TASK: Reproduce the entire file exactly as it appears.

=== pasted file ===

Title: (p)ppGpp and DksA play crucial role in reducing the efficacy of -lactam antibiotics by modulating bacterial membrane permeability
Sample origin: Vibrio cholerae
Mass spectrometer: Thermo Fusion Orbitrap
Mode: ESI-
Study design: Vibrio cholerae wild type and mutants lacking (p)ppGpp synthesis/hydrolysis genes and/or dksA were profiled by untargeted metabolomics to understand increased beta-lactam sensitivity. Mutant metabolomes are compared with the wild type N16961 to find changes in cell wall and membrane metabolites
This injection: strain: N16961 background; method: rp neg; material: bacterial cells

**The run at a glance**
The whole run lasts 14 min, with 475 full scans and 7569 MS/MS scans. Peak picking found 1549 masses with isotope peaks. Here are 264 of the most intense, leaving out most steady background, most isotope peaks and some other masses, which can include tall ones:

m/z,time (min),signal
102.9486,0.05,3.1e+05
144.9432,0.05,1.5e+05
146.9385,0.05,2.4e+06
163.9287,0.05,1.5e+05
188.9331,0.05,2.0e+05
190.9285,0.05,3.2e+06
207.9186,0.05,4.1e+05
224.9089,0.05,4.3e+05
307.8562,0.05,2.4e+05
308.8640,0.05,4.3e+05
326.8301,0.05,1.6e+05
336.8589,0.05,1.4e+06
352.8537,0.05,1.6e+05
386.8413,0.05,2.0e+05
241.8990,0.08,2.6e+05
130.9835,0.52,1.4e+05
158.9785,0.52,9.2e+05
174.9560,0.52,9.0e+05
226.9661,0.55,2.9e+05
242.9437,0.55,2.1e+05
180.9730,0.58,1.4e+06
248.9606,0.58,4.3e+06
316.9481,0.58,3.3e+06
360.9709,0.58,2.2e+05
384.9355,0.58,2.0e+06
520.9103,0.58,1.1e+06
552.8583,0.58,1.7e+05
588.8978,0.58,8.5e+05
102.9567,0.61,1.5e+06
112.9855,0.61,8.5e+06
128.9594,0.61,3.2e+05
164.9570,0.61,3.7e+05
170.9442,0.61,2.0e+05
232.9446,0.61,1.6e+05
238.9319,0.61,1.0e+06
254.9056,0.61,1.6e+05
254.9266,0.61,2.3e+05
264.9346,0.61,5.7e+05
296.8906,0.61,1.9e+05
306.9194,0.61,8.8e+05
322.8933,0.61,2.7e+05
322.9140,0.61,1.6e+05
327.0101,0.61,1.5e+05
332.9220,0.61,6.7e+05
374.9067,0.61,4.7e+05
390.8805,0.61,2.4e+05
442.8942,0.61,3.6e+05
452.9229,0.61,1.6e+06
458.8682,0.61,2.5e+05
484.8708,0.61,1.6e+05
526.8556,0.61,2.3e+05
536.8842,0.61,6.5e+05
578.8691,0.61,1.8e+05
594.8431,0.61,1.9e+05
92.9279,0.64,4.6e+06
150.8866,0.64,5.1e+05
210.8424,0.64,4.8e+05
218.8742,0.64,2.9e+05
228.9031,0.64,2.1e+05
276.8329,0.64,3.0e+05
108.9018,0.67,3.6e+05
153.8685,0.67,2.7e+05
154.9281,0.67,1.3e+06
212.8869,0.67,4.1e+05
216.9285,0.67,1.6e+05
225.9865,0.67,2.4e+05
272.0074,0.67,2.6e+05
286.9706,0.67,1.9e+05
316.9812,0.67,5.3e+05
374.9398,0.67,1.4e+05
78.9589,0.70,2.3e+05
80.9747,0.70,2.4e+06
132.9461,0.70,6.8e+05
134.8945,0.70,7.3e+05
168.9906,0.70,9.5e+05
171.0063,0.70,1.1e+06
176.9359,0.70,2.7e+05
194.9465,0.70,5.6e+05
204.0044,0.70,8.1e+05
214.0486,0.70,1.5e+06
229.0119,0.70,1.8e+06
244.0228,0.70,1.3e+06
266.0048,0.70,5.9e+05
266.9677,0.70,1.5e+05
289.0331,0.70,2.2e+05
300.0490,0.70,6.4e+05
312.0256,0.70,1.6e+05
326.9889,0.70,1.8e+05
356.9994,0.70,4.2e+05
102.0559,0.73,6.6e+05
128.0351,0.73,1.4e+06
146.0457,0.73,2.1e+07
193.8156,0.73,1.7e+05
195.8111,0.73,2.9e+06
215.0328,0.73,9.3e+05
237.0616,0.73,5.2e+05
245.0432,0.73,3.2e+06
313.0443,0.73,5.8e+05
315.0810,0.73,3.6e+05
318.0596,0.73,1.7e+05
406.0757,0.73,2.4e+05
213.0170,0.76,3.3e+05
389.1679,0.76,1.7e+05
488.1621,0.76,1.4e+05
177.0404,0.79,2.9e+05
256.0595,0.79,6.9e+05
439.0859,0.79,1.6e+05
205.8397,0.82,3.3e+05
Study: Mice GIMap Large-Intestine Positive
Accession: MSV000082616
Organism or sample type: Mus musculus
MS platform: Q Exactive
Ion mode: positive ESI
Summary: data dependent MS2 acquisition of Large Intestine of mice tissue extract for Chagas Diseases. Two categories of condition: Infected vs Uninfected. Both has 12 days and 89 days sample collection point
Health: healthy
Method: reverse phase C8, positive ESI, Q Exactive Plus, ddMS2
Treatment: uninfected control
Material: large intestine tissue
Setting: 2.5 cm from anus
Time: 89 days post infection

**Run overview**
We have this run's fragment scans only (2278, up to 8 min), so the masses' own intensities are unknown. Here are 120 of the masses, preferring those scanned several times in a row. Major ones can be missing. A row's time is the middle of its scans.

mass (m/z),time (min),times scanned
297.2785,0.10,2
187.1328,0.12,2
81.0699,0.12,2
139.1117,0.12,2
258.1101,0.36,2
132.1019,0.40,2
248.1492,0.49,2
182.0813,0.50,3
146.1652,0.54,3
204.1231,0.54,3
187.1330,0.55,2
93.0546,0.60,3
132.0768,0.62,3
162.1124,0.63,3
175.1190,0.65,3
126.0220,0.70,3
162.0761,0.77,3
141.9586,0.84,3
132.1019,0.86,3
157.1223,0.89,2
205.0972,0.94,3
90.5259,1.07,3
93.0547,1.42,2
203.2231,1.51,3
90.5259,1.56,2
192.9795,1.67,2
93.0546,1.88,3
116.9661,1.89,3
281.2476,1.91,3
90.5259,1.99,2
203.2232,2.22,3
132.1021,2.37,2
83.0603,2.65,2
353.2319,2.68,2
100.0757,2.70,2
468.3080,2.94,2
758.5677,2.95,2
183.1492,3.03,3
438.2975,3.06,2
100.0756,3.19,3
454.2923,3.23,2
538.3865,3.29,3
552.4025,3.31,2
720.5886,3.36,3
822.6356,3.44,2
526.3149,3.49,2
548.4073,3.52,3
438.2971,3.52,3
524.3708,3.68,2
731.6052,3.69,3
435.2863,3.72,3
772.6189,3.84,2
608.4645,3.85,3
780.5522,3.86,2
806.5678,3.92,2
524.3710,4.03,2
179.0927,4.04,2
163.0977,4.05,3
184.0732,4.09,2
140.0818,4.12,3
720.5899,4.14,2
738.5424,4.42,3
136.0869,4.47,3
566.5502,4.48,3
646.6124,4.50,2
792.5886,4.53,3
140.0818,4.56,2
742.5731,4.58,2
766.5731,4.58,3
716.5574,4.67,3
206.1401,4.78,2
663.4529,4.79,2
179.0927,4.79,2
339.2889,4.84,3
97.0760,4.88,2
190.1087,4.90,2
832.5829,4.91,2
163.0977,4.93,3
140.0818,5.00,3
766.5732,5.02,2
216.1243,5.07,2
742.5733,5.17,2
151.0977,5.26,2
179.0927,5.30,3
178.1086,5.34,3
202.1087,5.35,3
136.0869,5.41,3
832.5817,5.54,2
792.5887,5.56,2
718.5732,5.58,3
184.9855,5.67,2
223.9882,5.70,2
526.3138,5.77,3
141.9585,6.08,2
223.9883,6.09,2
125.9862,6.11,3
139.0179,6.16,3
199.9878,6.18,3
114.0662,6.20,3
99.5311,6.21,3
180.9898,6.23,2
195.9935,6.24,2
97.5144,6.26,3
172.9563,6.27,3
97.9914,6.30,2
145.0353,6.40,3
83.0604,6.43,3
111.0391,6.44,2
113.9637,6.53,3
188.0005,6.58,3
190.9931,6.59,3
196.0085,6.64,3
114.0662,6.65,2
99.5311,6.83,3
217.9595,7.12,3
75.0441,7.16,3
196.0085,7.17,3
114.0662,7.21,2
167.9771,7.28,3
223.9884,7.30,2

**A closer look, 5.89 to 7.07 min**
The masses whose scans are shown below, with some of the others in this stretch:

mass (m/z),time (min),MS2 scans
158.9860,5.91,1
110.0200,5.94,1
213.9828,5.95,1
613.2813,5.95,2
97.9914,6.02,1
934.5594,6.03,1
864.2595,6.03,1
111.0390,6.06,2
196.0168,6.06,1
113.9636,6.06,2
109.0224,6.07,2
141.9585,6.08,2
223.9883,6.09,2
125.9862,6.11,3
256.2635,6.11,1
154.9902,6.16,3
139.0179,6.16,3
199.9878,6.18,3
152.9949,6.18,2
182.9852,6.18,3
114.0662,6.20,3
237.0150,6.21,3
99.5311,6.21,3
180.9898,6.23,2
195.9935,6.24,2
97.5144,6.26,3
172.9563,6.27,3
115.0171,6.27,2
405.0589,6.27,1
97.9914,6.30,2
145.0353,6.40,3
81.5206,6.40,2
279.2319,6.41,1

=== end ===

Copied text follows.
Title: (p)ppGpp and DksA play crucial role in reducing the efficacy of -lactam antibiotics by modulating bacterial membrane permeability
Sample origin: Vibrio cholerae
Mass spectrometer: Thermo Fusion Orbitrap
Mode: ESI-
Study design: Vibrio cholerae wild type and mutants lacking (p)ppGpp synthesis/hydrolysis genes and/or dksA were profiled by untargeted metabolomics to understand increased beta-lactam sensitivity. Mutant metabolomes are compared with the wild type N16961 to find changes in cell wall and membrane metabolites
This injection: strain: N16961 background; method: rp neg; material: bacterial cells

**The run at a glance**
The whole run lasts 14 min, with 475 full scans and 7569 MS/MS scans. Peak picking found 1549 masses with isotope peaks. Here are 264 of the most intense, leaving out most steady background, most isotope peaks and some other masses, which can include tall ones:

m/z,time (min),signal
102.9486,0.05,3.1e+05
144.9432,0.05,1.5e+05
146.9385,0.05,2.4e+06
163.9287,0.05,1.5e+05
188.9331,0.05,2.0e+05
190.9285,0.05,3.2e+06
207.9186,0.05,4.1e+05
224.9089,0.05,4.3e+05
307.8562,0.05,2.4e+05
308.8640,0.05,4.3e+05
326.8301,0.05,1.6e+05
336.8589,0.05,1.4e+06
352.8537,0.05,1.6e+05
386.8413,0.05,2.0e+05
241.8990,0.08,2.6e+05
130.9835,0.52,1.4e+05
158.9785,0.52,9.2e+05
174.9560,0.52,9.0e+05
226.9661,0.55,2.9e+05
242.9437,0.55,2.1e+05
180.9730,0.58,1.4e+06
248.9606,0.58,4.3e+06
316.9481,0.58,3.3e+06
360.9709,0.58,2.2e+05
384.9355,0.58,2.0e+06
520.9103,0.58,1.1e+06
552.8583,0.58,1.7e+05
588.8978,0.58,8.5e+05
102.9567,0.61,1.5e+06
112.9855,0.61,8.5e+06
128.9594,0.61,3.2e+05
164.9570,0.61,3.7e+05
170.9442,0.61,2.0e+05
232.9446,0.61,1.6e+05
238.9319,0.61,1.0e+06
254.9056,0.61,1.6e+05
254.9266,0.61,2.3e+05
264.9346,0.61,5.7e+05
296.8906,0.61,1.9e+05
306.9194,0.61,8.8e+05
322.8933,0.61,2.7e+05
322.9140,0.61,1.6e+05
327.0101,0.61,1.5e+05
332.9220,0.61,6.7e+05
374.9067,0.61,4.7e+05
390.8805,0.61,2.4e+05
442.8942,0.61,3.6e+05
452.9229,0.61,1.6e+06
458.8682,0.61,2.5e+05
484.8708,0.61,1.6e+05
526.8556,0.61,2.3e+05
536.8842,0.61,6.5e+05
578.8691,0.61,1.8e+05
594.8431,0.61,1.9e+05
92.9279,0.64,4.6e+06
150.8866,0.64,5.1e+05
210.8424,0.64,4.8e+05
218.8742,0.64,2.9e+05
228.9031,0.64,2.1e+05
276.8329,0.64,3.0e+05
108.9018,0.67,3.6e+05
153.8685,0.67,2.7e+05
154.9281,0.67,1.3e+06
212.8869,0.67,4.1e+05
216.9285,0.67,1.6e+05
225.9865,0.67,2.4e+05
272.0074,0.67,2.6e+05
286.9706,0.67,1.9e+05
316.9812,0.67,5.3e+05
374.9398,0.67,1.4e+05
78.9589,0.70,2.3e+05
80.9747,0.70,2.4e+06
132.9461,0.70,6.8e+05
134.8945,0.70,7.3e+05
168.9906,0.70,9.5e+05
171.0063,0.70,1.1e+06
176.9359,0.70,2.7e+05
194.9465,0.70,5.6e+05
204.0044,0.70,8.1e+05
214.0486,0.70,1.5e+06
229.0119,0.70,1.8e+06
244.0228,0.70,1.3e+06
266.0048,0.70,5.9e+05
266.9677,0.70,1.5e+05
289.0331,0.70,2.2e+05
300.0490,0.70,6.4e+05
312.0256,0.70,1.6e+05
326.9889,0.70,1.8e+05
356.9994,0.70,4.2e+05
102.0559,0.73,6.6e+05
128.0351,0.73,1.4e+06
146.0457,0.73,2.1e+07
193.8156,0.73,1.7e+05
195.8111,0.73,2.9e+06
215.0328,0.73,9.3e+05
237.0616,0.73,5.2e+05
245.0432,0.73,3.2e+06
313.0443,0.73,5.8e+05
315.0810,0.73,3.6e+05
318.0596,0.73,1.7e+05
406.0757,0.73,2.4e+05
213.0170,0.76,3.3e+05
389.1679,0.76,1.7e+05
488.1621,0.76,1.4e+05
177.0404,0.79,2.9e+05
256.0595,0.79,6.9e+05
439.0859,0.79,1.6e+05
205.8397,0.82,3.3e+05
Study: Mice GIMap Large-Intestine Positive
Accession: MSV000082616
Organism or sample type: Mus musculus
MS platform: Q Exactive
Ion mode: positive ESI
Summary: data dependent MS2 acquisition of Large Intestine of mice tissue extract for Chagas Diseases. Two categories of condition: Infected vs Uninfected. Both has 12 days and 89 days sample collection point
Health: healthy
Method: reverse phase C8, positive ESI, Q Exactive Plus, ddMS2
Treatment: uninfected control
Material: large intestine tissue
Setting: 2.5 cm from anus
Time: 89 days post infection

**Run overview**
We have this run's fragment scans only (2278, up to 8 min), so the masses' own intensities are unknown. Here are 120 of the masses, preferring those scanned several times in a row. Major ones can be missing. A row's time is the middle of its scans.

mass (m/z),time (min),times scanned
297.2785,0.10,2
187.1328,0.12,2
81.0699,0.12,2
139.1117,0.12,2
258.1101,0.36,2
132.1019,0.40,2
248.1492,0.49,2
182.0813,0.50,3
146.1652,0.54,3
204.1231,0.54,3
187.1330,0.55,2
93.0546,0.60,3
132.0768,0.62,3
162.1124,0.63,3
175.1190,0.65,3
126.0220,0.70,3
162.0761,0.77,3
141.9586,0.84,3
132.1019,0.86,3
157.1223,0.89,2
205.0972,0.94,3
90.5259,1.07,3
93.0547,1.42,2
203.2231,1.51,3
90.5259,1.56,2
192.9795,1.67,2
93.0546,1.88,3
116.9661,1.89,3
281.2476,1.91,3
90.5259,1.99,2
203.2232,2.22,3
132.1021,2.37,2
83.0603,2.65,2
353.2319,2.68,2
100.0757,2.70,2
468.3080,2.94,2
758.5677,2.95,2
183.1492,3.03,3
438.2975,3.06,2
100.0756,3.19,3
454.2923,3.23,2
538.3865,3.29,3
552.4025,3.31,2
720.5886,3.36,3
822.6356,3.44,2
526.3149,3.49,2
548.4073,3.52,3
438.2971,3.52,3
524.3708,3.68,2
731.6052,3.69,3
435.2863,3.72,3
772.6189,3.84,2
608.4645,3.85,3
780.5522,3.86,2
806.5678,3.92,2
524.3710,4.03,2
179.0927,4.04,2
163.0977,4.05,3
184.0732,4.09,2
140.0818,4.12,3
720.5899,4.14,2
738.5424,4.42,3
136.0869,4.47,3
566.5502,4.48,3
646.6124,4.50,2
792.5886,4.53,3
140.0818,4.56,2
742.5731,4.58,2
766.5731,4.58,3
716.5574,4.67,3
206.1401,4.78,2
663.4529,4.79,2
179.0927,4.79,2
339.2889,4.84,3
97.0760,4.88,2
190.1087,4.90,2
832.5829,4.91,2
163.0977,4.93,3
140.0818,5.00,3
766.5732,5.02,2
216.1243,5.07,2
742.5733,5.17,2
151.0977,5.26,2
179.0927,5.30,3
178.1086,5.34,3
202.1087,5.35,3
136.0869,5.41,3
832.5817,5.54,2
792.5887,5.56,2
718.5732,5.58,3
184.9855,5.67,2
223.9882,5.70,2
526.3138,5.77,3
141.9585,6.08,2
223.9883,6.09,2
125.9862,6.11,3
139.0179,6.16,3
199.9878,6.18,3
114.0662,6.20,3
99.5311,6.21,3
180.9898,6.23,2
195.9935,6.24,2
97.5144,6.26,3
172.9563,6.27,3
97.9914,6.30,2
145.0353,6.40,3
83.0604,6.43,3
111.0391,6.44,2
113.9637,6.53,3
188.0005,6.58,3
190.9931,6.59,3
196.0085,6.64,3
114.0662,6.65,2
99.5311,6.83,3
217.9595,7.12,3
75.0441,7.16,3
196.0085,7.17,3
114.0662,7.21,2
167.9771,7.28,3
223.9884,7.30,2

**A closer look, 5.89 to 7.07 min**
The masses whose scans are shown below, with some of the others in this stretch:

mass (m/z),time (min),MS2 scans
158.9860,5.91,1
110.0200,5.94,1
213.9828,5.95,1
613.2813,5.95,2
97.9914,6.02,1
934.5594,6.03,1
864.2595,6.03,1
111.0390,6.06,2
196.0168,6.06,1
113.9636,6.06,2
109.0224,6.07,2
141.9585,6.08,2
223.9883,6.09,2
125.9862,6.11,3
256.2635,6.11,1
154.9902,6.16,3
139.0179,6.16,3
199.9878,6.18,3
152.9949,6.18,2
182.9852,6.18,3
114.0662,6.20,3
237.0150,6.21,3
99.5311,6.21,3
180.9898,6.23,2
195.9935,6.24,2
97.5144,6.26,3
172.9563,6.27,3
115.0171,6.27,2
405.0589,6.27,1
97.9914,6.30,2
145.0353,6.40,3
81.5206,6.40,2
279.2319,6.41,1